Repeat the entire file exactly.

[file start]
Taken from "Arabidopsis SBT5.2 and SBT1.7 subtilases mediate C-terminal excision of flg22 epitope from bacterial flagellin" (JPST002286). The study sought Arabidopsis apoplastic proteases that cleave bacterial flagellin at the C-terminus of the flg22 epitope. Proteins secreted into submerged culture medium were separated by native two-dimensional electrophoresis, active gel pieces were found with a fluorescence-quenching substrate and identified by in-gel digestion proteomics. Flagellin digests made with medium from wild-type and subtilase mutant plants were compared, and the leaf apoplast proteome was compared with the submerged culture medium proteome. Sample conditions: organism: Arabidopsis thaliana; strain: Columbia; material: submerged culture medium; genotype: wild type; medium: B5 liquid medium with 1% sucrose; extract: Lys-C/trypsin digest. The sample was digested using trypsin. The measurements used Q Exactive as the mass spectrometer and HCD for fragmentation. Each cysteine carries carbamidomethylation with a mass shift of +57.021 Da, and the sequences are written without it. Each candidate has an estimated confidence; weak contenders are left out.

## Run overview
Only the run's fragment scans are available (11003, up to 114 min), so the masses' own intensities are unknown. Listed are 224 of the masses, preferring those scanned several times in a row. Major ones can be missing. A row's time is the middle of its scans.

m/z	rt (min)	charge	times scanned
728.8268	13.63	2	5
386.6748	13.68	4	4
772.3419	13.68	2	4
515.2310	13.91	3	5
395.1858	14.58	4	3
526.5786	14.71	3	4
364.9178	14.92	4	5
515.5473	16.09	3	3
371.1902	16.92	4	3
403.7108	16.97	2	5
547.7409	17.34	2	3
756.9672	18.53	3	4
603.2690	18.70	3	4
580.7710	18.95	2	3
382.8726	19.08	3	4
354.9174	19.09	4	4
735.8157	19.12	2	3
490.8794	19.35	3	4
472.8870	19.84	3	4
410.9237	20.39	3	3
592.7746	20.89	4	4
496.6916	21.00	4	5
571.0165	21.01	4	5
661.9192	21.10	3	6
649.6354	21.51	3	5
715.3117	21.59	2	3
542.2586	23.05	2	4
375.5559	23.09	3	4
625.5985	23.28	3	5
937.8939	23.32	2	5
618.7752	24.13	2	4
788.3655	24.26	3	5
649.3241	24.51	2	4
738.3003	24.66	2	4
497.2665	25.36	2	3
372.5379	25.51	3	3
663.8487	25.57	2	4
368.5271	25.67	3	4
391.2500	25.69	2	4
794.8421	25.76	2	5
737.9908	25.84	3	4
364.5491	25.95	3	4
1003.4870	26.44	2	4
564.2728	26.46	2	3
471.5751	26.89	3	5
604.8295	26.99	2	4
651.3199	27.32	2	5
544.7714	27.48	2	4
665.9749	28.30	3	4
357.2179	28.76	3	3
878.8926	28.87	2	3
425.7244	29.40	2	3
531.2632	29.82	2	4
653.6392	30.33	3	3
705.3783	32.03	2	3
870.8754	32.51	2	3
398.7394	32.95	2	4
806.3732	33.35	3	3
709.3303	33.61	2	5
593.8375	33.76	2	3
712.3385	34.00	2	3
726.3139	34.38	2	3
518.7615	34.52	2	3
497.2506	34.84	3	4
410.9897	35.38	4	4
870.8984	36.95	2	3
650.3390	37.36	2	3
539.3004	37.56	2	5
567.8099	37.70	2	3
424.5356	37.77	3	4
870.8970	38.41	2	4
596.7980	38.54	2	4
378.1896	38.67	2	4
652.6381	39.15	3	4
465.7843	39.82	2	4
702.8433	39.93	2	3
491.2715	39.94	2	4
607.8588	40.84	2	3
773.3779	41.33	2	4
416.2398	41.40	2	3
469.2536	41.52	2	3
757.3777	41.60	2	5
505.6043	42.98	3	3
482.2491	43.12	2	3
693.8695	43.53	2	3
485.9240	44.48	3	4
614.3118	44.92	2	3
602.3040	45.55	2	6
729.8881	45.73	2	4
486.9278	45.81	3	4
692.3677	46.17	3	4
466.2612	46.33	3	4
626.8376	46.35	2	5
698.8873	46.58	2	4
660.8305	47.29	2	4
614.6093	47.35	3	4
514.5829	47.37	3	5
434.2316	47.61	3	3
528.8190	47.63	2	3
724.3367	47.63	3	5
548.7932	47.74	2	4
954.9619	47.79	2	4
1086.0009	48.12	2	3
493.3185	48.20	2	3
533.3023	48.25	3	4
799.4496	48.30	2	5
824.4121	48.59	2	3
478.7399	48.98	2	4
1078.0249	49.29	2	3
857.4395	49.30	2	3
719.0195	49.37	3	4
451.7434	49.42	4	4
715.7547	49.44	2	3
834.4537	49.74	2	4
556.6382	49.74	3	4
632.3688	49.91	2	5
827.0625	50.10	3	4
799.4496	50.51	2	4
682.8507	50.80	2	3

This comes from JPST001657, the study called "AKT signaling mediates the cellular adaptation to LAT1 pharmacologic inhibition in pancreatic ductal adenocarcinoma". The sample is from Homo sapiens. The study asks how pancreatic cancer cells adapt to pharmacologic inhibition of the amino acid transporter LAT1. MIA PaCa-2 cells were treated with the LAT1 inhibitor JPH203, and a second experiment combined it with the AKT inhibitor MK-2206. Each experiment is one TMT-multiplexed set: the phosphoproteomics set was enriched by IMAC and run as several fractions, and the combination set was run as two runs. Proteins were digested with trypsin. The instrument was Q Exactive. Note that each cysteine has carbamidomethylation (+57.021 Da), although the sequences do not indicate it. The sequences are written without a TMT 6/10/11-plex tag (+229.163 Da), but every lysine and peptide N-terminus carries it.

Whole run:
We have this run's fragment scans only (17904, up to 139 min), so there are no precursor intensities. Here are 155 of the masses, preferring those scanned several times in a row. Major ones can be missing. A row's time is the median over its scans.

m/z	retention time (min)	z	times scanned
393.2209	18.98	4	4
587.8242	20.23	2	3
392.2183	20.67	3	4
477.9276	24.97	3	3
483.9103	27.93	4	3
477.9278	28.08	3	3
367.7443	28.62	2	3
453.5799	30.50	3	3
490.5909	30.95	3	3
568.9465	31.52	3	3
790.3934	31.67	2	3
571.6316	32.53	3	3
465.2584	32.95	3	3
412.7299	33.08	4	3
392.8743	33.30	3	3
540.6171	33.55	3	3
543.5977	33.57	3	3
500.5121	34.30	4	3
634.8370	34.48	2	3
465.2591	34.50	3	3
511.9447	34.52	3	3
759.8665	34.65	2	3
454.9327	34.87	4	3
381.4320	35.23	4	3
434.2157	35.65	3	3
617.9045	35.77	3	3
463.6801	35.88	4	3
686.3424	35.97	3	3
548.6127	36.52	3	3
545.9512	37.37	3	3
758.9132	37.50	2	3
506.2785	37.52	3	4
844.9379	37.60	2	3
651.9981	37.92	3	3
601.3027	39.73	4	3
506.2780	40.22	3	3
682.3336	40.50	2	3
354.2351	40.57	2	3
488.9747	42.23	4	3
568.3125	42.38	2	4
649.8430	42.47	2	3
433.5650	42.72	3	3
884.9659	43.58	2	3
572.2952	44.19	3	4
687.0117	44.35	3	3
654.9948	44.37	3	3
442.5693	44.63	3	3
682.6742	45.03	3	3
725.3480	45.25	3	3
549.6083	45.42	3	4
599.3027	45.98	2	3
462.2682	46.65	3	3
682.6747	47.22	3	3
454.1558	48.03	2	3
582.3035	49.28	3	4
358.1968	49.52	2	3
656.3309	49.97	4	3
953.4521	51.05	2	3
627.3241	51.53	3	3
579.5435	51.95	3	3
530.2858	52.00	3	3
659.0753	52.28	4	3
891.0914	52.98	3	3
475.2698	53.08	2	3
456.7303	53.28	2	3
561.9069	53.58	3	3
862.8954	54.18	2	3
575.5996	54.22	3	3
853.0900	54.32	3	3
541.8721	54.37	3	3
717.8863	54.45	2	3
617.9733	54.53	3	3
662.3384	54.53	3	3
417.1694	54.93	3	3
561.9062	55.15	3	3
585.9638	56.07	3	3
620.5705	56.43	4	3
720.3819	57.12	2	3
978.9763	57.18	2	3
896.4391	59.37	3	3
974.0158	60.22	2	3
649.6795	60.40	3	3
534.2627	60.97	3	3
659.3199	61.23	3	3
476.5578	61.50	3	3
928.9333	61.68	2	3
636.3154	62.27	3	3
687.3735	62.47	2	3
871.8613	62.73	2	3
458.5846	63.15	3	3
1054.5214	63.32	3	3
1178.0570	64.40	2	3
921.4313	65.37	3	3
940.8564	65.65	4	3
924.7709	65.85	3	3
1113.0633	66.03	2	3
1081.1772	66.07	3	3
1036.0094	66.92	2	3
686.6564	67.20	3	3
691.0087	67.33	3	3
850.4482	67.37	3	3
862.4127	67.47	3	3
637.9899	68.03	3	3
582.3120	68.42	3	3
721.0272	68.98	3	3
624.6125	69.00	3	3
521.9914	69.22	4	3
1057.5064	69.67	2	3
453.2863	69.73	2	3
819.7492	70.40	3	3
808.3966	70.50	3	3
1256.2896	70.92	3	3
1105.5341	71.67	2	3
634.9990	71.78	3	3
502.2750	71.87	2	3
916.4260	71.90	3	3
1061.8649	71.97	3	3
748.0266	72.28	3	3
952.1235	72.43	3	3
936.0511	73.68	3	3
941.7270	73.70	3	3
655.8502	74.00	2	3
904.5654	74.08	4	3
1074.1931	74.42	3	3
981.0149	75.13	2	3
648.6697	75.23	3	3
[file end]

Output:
Taken from "Arabidopsis SBT5.2 and SBT1.7 subtilases mediate C-terminal excision of flg22 epitope from bacterial flagellin" (JPST002286). The study sought Arabidopsis apoplastic proteases that cleave bacterial flagellin at the C-terminus of the flg22 epitope. Proteins secreted into submerged culture medium were separated by native two-dimensional electrophoresis, active gel pieces were found with a fluorescence-quenching substrate and identified by in-gel digestion proteomics. Flagellin digests made with medium from wild-type and subtilase mutant plants were compared, and the leaf apoplast proteome was compared with the submerged culture medium proteome. Sample conditions: organism: Arabidopsis thaliana; strain: Columbia; material: submerged culture medium; genotype: wild type; medium: B5 liquid medium with 1% sucrose; extract: Lys-C/trypsin digest. The sample was digested using trypsin. The measurements used Q Exactive as the mass spectrometer and HCD for fragmentation. Each cysteine carries carbamidomethylation with a mass shift of +57.021 Da, and the sequences are written without it. Each candidate has an estimated confidence; weak contenders are left out.

## Run overview
Only the run's fragment scans are available (11003, up to 114 min), so the masses' own intensities are unknown. Listed are 224 of the masses, preferring those scanned several times in a row. Major ones can be missing. A row's time is the middle of its scans.

m/z	rt (min)	charge	times scanned
728.8268	13.63	2	5
386.6748	13.68	4	4
772.3419	13.68	2	4
515.2310	13.91	3	5
395.1858	14.58	4	3
526.5786	14.71	3	4
364.9178	14.92	4	5
515.5473	16.09	3	3
371.1902	16.92	4	3
403.7108	16.97	2	5
547.7409	17.34	2	3
756.9672	18.53	3	4
603.2690	18.70	3	4
580.7710	18.95	2	3
382.8726	19.08	3	4
354.9174	19.09	4	4
735.8157	19.12	2	3
490.8794	19.35	3	4
472.8870	19.84	3	4
410.9237	20.39	3	3
592.7746	20.89	4	4
496.6916	21.00	4	5
571.0165	21.01	4	5
661.9192	21.10	3	6
649.6354	21.51	3	5
715.3117	21.59	2	3
542.2586	23.05	2	4
375.5559	23.09	3	4
625.5985	23.28	3	5
937.8939	23.32	2	5
618.7752	24.13	2	4
788.3655	24.26	3	5
649.3241	24.51	2	4
738.3003	24.66	2	4
497.2665	25.36	2	3
372.5379	25.51	3	3
663.8487	25.57	2	4
368.5271	25.67	3	4
391.2500	25.69	2	4
794.8421	25.76	2	5
737.9908	25.84	3	4
364.5491	25.95	3	4
1003.4870	26.44	2	4
564.2728	26.46	2	3
471.5751	26.89	3	5
604.8295	26.99	2	4
651.3199	27.32	2	5
544.7714	27.48	2	4
665.9749	28.30	3	4
357.2179	28.76	3	3
878.8926	28.87	2	3
425.7244	29.40	2	3
531.2632	29.82	2	4
653.6392	30.33	3	3
705.3783	32.03	2	3
870.8754	32.51	2	3
398.7394	32.95	2	4
806.3732	33.35	3	3
709.3303	33.61	2	5
593.8375	33.76	2	3
712.3385	34.00	2	3
726.3139	34.38	2	3
518.7615	34.52	2	3
497.2506	34.84	3	4
410.9897	35.38	4	4
870.8984	36.95	2	3
650.3390	37.36	2	3
539.3004	37.56	2	5
567.8099	37.70	2	3
424.5356	37.77	3	4
870.8970	38.41	2	4
596.7980	38.54	2	4
378.1896	38.67	2	4
652.6381	39.15	3	4
465.7843	39.82	2	4
702.8433	39.93	2	3
491.2715	39.94	2	4
607.8588	40.84	2	3
773.3779	41.33	2	4
416.2398	41.40	2	3
469.2536	41.52	2	3
757.3777	41.60	2	5
505.6043	42.98	3	3
482.2491	43.12	2	3
693.8695	43.53	2	3
485.9240	44.48	3	4
614.3118	44.92	2	3
602.3040	45.55	2	6
729.8881	45.73	2	4
486.9278	45.81	3	4
692.3677	46.17	3	4
466.2612	46.33	3	4
626.8376	46.35	2	5
698.8873	46.58	2	4
660.8305	47.29	2	4
614.6093	47.35	3	4
514.5829	47.37	3	5
434.2316	47.61	3	3
528.8190	47.63	2	3
724.3367	47.63	3	5
548.7932	47.74	2	4
954.9619	47.79	2	4
1086.0009	48.12	2	3
493.3185	48.20	2	3
533.3023	48.25	3	4
799.4496	48.30	2	5
824.4121	48.59	2	3
478.7399	48.98	2	4
1078.0249	49.29	2	3
857.4395	49.30	2	3
719.0195	49.37	3	4
451.7434	49.42	4	4
715.7547	49.44	2	3
834.4537	49.74	2	4
556.6382	49.74	3	4
632.3688	49.91	2	5
827.0625	50.10	3	4
799.4496	50.51	2	4
682.8507	50.80	2	3

This comes from JPST001657, the study called "AKT signaling mediates the cellular adaptation to LAT1 pharmacologic inhibition in pancreatic ductal adenocarcinoma". The sample is from Homo sapiens. The study asks how pancreatic cancer cells adapt to pharmacologic inhibition of the amino acid transporter LAT1. MIA PaCa-2 cells were treated with the LAT1 inhibitor JPH203, and a second experiment combined it with the AKT inhibitor MK-2206. Each experiment is one TMT-multiplexed set: the phosphoproteomics set was enriched by IMAC and run as several fractions, and the combination set was run as two runs. Proteins were digested with trypsin. The instrument was Q Exactive. Note that each cysteine has carbamidomethylation (+57.021 Da), although the sequences do not indicate it. The sequences are written without a TMT 6/10/11-plex tag (+229.163 Da), but every lysine and peptide N-terminus carries it.

Whole run:
We have this run's fragment scans only (17904, up to 139 min), so there are no precursor intensities. Here are 155 of the masses, preferring those scanned several times in a row. Major ones can be missing. A row's time is the median over its scans.

m/z	retention time (min)	z	times scanned
393.2209	18.98	4	4
587.8242	20.23	2	3
392.2183	20.67	3	4
477.9276	24.97	3	3
483.9103	27.93	4	3
477.9278	28.08	3	3
367.7443	28.62	2	3
453.5799	30.50	3	3
490.5909	30.95	3	3
568.9465	31.52	3	3
790.3934	31.67	2	3
571.6316	32.53	3	3
465.2584	32.95	3	3
412.7299	33.08	4	3
392.8743	33.30	3	3
540.6171	33.55	3	3
543.5977	33.57	3	3
500.5121	34.30	4	3
634.8370	34.48	2	3
465.2591	34.50	3	3
511.9447	34.52	3	3
759.8665	34.65	2	3
454.9327	34.87	4	3
381.4320	35.23	4	3
434.2157	35.65	3	3
617.9045	35.77	3	3
463.6801	35.88	4	3
686.3424	35.97	3	3
548.6127	36.52	3	3
545.9512	37.37	3	3
758.9132	37.50	2	3
506.2785	37.52	3	4
844.9379	37.60	2	3
651.9981	37.92	3	3
601.3027	39.73	4	3
506.2780	40.22	3	3
682.3336	40.50	2	3
354.2351	40.57	2	3
488.9747	42.23	4	3
568.3125	42.38	2	4
649.8430	42.47	2	3
433.5650	42.72	3	3
884.9659	43.58	2	3
572.2952	44.19	3	4
687.0117	44.35	3	3
654.9948	44.37	3	3
442.5693	44.63	3	3
682.6742	45.03	3	3
725.3480	45.25	3	3
549.6083	45.42	3	4
599.3027	45.98	2	3
462.2682	46.65	3	3
682.6747	47.22	3	3
454.1558	48.03	2	3
582.3035	49.28	3	4
358.1968	49.52	2	3
656.3309	49.97	4	3
953.4521	51.05	2	3
627.3241	51.53	3	3
579.5435	51.95	3	3
530.2858	52.00	3	3
659.0753	52.28	4	3
891.0914	52.98	3	3
475.2698	53.08	2	3
456.7303	53.28	2	3
561.9069	53.58	3	3
862.8954	54.18	2	3
575.5996	54.22	3	3
853.0900	54.32	3	3
541.8721	54.37	3	3
717.8863	54.45	2	3
617.9733	54.53	3	3
662.3384	54.53	3	3
417.1694	54.93	3	3
561.9062	55.15	3	3
585.9638	56.07	3	3
620.5705	56.43	4	3
720.3819	57.12	2	3
978.9763	57.18	2	3
896.4391	59.37	3	3
974.0158	60.22	2	3
649.6795	60.40	3	3
534.2627	60.97	3	3
659.3199	61.23	3	3
476.5578	61.50	3	3
928.9333	61.68	2	3
636.3154	62.27	3	3
687.3735	62.47	2	3
871.8613	62.73	2	3
458.5846	63.15	3	3
1054.5214	63.32	3	3
1178.0570	64.40	2	3
921.4313	65.37	3	3
940.8564	65.65	4	3
924.7709	65.85	3	3
1113.0633	66.03	2	3
1081.1772	66.07	3	3
1036.0094	66.92	2	3
686.6564	67.20	3	3
691.0087	67.33	3	3
850.4482	67.37	3	3
862.4127	67.47	3	3
637.9899	68.03	3	3
582.3120	68.42	3	3
721.0272	68.98	3	3
624.6125	69.00	3	3
521.9914	69.22	4	3
1057.5064	69.67	2	3
453.2863	69.73	2	3
819.7492	70.40	3	3
808.3966	70.50	3	3
1256.2896	70.92	3	3
1105.5341	71.67	2	3
634.9990	71.78	3	3
502.2750	71.87	2	3
916.4260	71.90	3	3
1061.8649	71.97	3	3
748.0266	72.28	3	3
952.1235	72.43	3	3
936.0511	73.68	3	3
941.7270	73.70	3	3
655.8502	74.00	2	3
904.5654	74.08	4	3
1074.1931	74.42	3	3
981.0149	75.13	2	3
648.6697	75.23	3	3